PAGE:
Now Presenting: ADHD

When anticipation feels better than the real thing

August 30, 2023 Jaye Lin Season 1 Episode 15
Now Presenting: ADHD
When anticipation feels better than the real thing
Show Notes Transcript

Is this something you resonate with? Getting a huge rush of excitement in the lead up to something you’re anticipating, only to find yourself at a lower excitement level when you’re actually experiencing it? If you do resonate with this, you’re not alone.

Now Presenting, ADHD, and when anticipation feels better than the real thing.

If you have questions or would like to give suggestions for future episodes, send us an email at To listen to all episodes, view show notes and transcripts, or learn more about host Jaye Lin, visit our website at Follow us on Instagram @npadhdpodcast and @adhdjaye.

Hi. This is Now Presenting ADHD, where we look at common ways Attention Deficit Hyperactivity Disorder can present in individuals, explain what the root causes can be, and connect the experience to real humans. I’m your host, Jaye Lin. I’m an ADHD coach, instructor, and generally nice person.

Just a heads up that this will be the last episode of the first season of Now Presenting: ADHD. I’ll be taking the next few months off, and expect to post new episodes of season two in December. And here is why.

I’ve decided to move back to the bay area when the lease for my apartment is up in November. Three years ago, at the end of 2020, I decided to move to the Pacific Northwest, after spending almost my entire life in the bay area. I was so excited about the move, and all of the new things it could bring. I could afford to live alone, I could get a dog in an area that was incredibly dog-friendly, I could see vibrant green everywhere, and spend many days in the rain, which I’ve always loved. All of these things were so different from what I knew of my life in the bay area, which isn’t that dog friendly, and doesn’t see a lot of rain on a regular basis.

My anticipation for the move to a new area was greater than the headaches they would bring, and this happened twice, before my move to Portland, Oregon, and before my move to the Seattle area. Even though I knew I would have to go through a bunch of administrative churn, like getting a new drivers license and car registration, new doctors, new therapists, new doggy daycare, new friends, and new arrangements with my apartment, I didn’t care, because I was so excited.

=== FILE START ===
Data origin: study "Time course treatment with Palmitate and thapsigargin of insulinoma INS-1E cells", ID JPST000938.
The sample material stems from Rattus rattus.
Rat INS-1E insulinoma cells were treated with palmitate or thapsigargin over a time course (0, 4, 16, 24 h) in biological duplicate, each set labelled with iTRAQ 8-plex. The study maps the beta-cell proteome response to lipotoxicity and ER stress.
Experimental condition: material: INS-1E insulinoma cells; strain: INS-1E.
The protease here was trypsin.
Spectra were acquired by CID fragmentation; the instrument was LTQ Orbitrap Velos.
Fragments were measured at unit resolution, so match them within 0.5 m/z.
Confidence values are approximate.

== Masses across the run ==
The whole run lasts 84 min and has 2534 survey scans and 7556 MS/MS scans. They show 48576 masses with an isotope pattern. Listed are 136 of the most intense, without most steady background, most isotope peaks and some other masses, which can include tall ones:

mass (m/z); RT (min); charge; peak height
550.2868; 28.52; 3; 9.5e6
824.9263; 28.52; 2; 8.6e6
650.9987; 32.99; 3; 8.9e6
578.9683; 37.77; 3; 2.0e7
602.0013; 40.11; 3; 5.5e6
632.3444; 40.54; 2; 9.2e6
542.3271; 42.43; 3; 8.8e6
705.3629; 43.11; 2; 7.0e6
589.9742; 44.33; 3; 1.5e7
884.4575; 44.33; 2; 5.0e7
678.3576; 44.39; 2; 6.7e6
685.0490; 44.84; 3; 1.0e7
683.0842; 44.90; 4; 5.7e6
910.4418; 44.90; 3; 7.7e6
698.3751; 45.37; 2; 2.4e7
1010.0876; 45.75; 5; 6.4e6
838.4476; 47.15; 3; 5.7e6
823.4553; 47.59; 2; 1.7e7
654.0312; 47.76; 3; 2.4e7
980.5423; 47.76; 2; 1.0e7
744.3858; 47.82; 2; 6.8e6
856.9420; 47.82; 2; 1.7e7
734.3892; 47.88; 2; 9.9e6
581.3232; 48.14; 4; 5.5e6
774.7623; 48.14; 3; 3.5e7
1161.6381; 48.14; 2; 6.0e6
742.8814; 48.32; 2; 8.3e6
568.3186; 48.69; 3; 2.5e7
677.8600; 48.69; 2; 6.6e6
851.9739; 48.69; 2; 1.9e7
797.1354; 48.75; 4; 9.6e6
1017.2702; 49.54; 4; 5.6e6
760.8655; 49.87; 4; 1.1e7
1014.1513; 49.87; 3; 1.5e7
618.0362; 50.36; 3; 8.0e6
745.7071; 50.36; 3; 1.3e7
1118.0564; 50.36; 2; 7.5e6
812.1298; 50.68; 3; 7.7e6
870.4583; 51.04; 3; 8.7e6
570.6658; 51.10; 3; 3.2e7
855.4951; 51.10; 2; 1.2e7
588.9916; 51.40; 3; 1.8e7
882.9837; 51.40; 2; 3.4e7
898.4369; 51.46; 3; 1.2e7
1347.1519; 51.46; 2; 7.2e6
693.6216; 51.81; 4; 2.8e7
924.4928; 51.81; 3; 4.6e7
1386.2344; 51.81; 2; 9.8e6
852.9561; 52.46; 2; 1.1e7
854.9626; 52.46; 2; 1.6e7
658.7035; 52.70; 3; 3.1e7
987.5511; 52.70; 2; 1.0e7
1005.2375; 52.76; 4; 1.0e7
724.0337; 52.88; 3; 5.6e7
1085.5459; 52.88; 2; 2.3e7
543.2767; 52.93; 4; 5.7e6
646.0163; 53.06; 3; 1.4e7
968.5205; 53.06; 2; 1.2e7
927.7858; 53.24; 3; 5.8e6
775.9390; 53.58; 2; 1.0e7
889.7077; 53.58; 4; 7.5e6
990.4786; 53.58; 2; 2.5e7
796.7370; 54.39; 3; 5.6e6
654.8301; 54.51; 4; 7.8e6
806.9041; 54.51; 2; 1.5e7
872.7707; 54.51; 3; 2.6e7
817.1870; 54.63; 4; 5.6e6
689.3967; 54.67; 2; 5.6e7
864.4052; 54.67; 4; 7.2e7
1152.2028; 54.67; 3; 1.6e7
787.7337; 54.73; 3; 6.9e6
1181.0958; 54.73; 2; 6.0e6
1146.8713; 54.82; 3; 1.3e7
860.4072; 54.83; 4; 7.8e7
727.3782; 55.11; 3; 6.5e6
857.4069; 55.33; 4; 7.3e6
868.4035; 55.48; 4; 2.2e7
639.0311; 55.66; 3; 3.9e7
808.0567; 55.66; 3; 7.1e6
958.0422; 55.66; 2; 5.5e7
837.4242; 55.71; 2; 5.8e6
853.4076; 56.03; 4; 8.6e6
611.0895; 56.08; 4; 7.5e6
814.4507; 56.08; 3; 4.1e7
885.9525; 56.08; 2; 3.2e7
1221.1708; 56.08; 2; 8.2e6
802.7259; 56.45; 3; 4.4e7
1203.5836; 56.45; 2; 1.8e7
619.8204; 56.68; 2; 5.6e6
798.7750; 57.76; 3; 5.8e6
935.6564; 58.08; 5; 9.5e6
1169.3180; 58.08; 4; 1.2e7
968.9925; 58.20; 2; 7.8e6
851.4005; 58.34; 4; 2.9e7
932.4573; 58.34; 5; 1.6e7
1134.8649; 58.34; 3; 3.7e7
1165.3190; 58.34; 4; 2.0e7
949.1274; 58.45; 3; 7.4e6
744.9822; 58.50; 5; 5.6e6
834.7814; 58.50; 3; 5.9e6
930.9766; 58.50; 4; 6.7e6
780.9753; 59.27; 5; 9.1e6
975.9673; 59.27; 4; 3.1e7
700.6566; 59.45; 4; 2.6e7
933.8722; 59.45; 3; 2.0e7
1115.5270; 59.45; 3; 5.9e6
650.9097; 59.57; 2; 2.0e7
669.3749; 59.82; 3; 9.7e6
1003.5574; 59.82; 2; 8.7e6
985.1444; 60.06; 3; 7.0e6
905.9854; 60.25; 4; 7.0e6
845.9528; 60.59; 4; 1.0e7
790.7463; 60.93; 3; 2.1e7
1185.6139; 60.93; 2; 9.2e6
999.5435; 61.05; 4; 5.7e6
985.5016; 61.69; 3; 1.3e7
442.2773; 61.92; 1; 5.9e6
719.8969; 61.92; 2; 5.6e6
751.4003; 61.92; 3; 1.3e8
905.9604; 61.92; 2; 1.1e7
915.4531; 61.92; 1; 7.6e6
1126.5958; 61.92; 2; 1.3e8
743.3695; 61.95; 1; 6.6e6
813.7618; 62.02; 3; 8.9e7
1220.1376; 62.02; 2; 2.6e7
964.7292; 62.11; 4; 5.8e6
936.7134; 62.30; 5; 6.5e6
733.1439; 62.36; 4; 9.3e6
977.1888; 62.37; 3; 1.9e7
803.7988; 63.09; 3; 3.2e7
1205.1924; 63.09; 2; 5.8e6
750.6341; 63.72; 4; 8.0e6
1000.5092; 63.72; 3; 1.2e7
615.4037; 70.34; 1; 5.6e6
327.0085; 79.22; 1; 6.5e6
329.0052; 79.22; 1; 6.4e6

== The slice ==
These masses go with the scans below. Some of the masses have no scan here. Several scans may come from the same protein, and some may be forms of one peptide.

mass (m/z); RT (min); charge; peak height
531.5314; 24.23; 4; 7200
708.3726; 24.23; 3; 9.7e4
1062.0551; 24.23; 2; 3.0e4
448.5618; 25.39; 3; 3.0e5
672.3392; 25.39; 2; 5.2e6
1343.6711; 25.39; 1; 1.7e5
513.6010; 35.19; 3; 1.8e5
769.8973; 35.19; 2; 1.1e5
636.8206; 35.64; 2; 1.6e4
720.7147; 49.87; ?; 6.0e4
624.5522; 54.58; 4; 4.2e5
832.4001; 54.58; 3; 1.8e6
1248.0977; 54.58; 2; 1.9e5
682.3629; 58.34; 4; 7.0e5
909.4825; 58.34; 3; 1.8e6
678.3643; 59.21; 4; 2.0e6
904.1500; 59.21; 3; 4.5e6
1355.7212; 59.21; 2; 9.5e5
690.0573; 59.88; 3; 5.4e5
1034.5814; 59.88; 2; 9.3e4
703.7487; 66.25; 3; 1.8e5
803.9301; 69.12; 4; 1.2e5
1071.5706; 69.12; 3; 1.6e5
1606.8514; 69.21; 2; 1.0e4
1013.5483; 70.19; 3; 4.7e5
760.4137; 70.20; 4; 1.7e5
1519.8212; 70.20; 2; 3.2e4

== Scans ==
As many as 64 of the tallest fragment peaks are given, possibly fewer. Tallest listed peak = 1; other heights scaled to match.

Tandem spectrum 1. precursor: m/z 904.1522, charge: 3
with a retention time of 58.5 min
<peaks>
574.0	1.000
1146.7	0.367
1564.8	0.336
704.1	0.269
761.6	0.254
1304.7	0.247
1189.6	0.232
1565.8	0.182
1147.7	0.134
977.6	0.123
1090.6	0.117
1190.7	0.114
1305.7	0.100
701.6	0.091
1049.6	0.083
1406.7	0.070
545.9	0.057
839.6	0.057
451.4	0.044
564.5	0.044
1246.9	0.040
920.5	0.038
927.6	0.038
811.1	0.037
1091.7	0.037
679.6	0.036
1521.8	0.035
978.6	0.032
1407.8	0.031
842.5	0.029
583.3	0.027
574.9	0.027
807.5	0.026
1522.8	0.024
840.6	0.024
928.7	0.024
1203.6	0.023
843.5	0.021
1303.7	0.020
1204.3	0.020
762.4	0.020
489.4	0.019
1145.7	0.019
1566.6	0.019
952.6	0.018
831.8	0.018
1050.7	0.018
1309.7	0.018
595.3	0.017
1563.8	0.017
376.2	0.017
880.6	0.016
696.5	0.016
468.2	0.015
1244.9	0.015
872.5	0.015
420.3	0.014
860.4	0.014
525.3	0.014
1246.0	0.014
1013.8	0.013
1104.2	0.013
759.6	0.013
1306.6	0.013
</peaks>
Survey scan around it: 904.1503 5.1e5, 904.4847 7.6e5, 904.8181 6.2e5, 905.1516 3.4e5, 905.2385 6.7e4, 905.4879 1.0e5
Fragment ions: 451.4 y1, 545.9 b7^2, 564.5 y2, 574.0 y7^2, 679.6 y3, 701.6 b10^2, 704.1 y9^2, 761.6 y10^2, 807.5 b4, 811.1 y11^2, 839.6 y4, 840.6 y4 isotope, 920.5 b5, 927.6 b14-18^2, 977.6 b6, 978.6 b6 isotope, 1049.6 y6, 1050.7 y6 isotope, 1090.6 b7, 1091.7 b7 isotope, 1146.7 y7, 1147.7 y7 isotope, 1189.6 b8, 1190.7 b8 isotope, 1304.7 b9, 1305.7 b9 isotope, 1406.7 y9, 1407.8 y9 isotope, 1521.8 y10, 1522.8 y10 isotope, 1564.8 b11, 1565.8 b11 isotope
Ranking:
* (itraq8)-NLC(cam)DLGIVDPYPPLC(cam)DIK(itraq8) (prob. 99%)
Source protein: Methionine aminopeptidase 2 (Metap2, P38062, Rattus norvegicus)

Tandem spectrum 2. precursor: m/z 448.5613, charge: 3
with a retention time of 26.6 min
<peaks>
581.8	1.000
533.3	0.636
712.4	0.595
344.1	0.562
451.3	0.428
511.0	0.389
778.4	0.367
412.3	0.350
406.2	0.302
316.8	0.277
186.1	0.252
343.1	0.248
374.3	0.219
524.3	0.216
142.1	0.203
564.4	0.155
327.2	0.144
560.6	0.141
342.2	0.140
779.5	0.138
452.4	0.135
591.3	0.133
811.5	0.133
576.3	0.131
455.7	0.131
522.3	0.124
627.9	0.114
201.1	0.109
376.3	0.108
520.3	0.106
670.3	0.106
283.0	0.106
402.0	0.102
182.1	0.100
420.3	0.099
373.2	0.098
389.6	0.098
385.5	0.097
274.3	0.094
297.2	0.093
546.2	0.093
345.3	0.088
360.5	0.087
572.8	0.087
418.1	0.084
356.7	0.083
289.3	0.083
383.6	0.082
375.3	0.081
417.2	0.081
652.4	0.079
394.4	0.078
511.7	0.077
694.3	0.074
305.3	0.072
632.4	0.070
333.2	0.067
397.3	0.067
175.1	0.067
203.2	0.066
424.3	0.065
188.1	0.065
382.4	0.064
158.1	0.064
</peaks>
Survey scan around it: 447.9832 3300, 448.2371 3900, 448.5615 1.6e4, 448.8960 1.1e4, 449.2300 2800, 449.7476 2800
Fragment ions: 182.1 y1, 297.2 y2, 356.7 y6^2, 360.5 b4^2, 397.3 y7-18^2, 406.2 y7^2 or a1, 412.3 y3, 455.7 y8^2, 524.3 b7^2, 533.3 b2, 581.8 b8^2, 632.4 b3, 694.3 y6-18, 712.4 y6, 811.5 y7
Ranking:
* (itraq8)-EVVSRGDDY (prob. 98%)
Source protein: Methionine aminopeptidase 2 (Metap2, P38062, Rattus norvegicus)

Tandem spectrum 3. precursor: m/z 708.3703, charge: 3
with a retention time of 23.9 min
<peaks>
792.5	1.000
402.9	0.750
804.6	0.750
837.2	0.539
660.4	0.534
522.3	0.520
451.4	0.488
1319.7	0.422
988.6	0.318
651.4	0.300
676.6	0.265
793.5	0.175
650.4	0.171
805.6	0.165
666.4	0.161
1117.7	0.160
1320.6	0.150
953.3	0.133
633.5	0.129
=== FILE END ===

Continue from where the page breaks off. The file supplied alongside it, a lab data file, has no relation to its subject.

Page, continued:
And this excitement was not limited to moves. I notice myself having a higher level of enjoyment anticipating events, trips, and life changes than I have when I’m actually doing the thing. So I get greater enjoyment anticipating a drastic haircut than I do after I get the haircut. I can’t wait to go to a social event, but find myself wanting to leave after the first hour. I’m dying to try a new recipe, and then don’t feel like eating it after I’m finished.

Is this something you resonate with? Getting a huge rush of excitement in the lead up to something you’re anticipating, only to find yourself at a lower excitement level when you’re actually experiencing it? If you do resonate with this, you’re not alone.

Now Presenting, ADHD, and when anticipation feels better than the real thing.

<brief theme music>

We ADHD folk have a reputation of making impulsive life decisions repeatedly. We are known for jumping around in our careers, having shorter romantic relationships, starting a million hobbies and mastering very few of them. The list goes on and on.

Many of us attribute that to the impulsivity of ADHD, but where does that come from?

Well, ADHD individuals have lower baseline levels of dopamine, so when we get a boost of dopamine, it is more enjoyable to us than it is for neurotypicals. That’s why it’s often hard for us to tear ourselves away from activities that are high dopamine-getters, like video games, social interaction, and other adrenaline rushes. We are finally getting dopamine, and our brains want more of it.

But while dopamine is often considered the neurotransmitter of reward, a more accurate definition is that it’s the neurotransmitter of anticipation. We get the highest boosts when we ask the question “will it or won’t it”, or “will we or won’t we?”. Video games give us a dopamine boost because we don’t know if we will beat the level. When we are in social situations, we don’t know if we will get accepted or rejected. When we go skydiving, we don’t know for sure that we won’t die. That’s why if a game is too easy and we know that we will beat every level, we don’t feel engaged. Impressing someone who is agreeable and nice all the time doesn’t give us the same dopamine boost as impressing someone who is a harsh critic.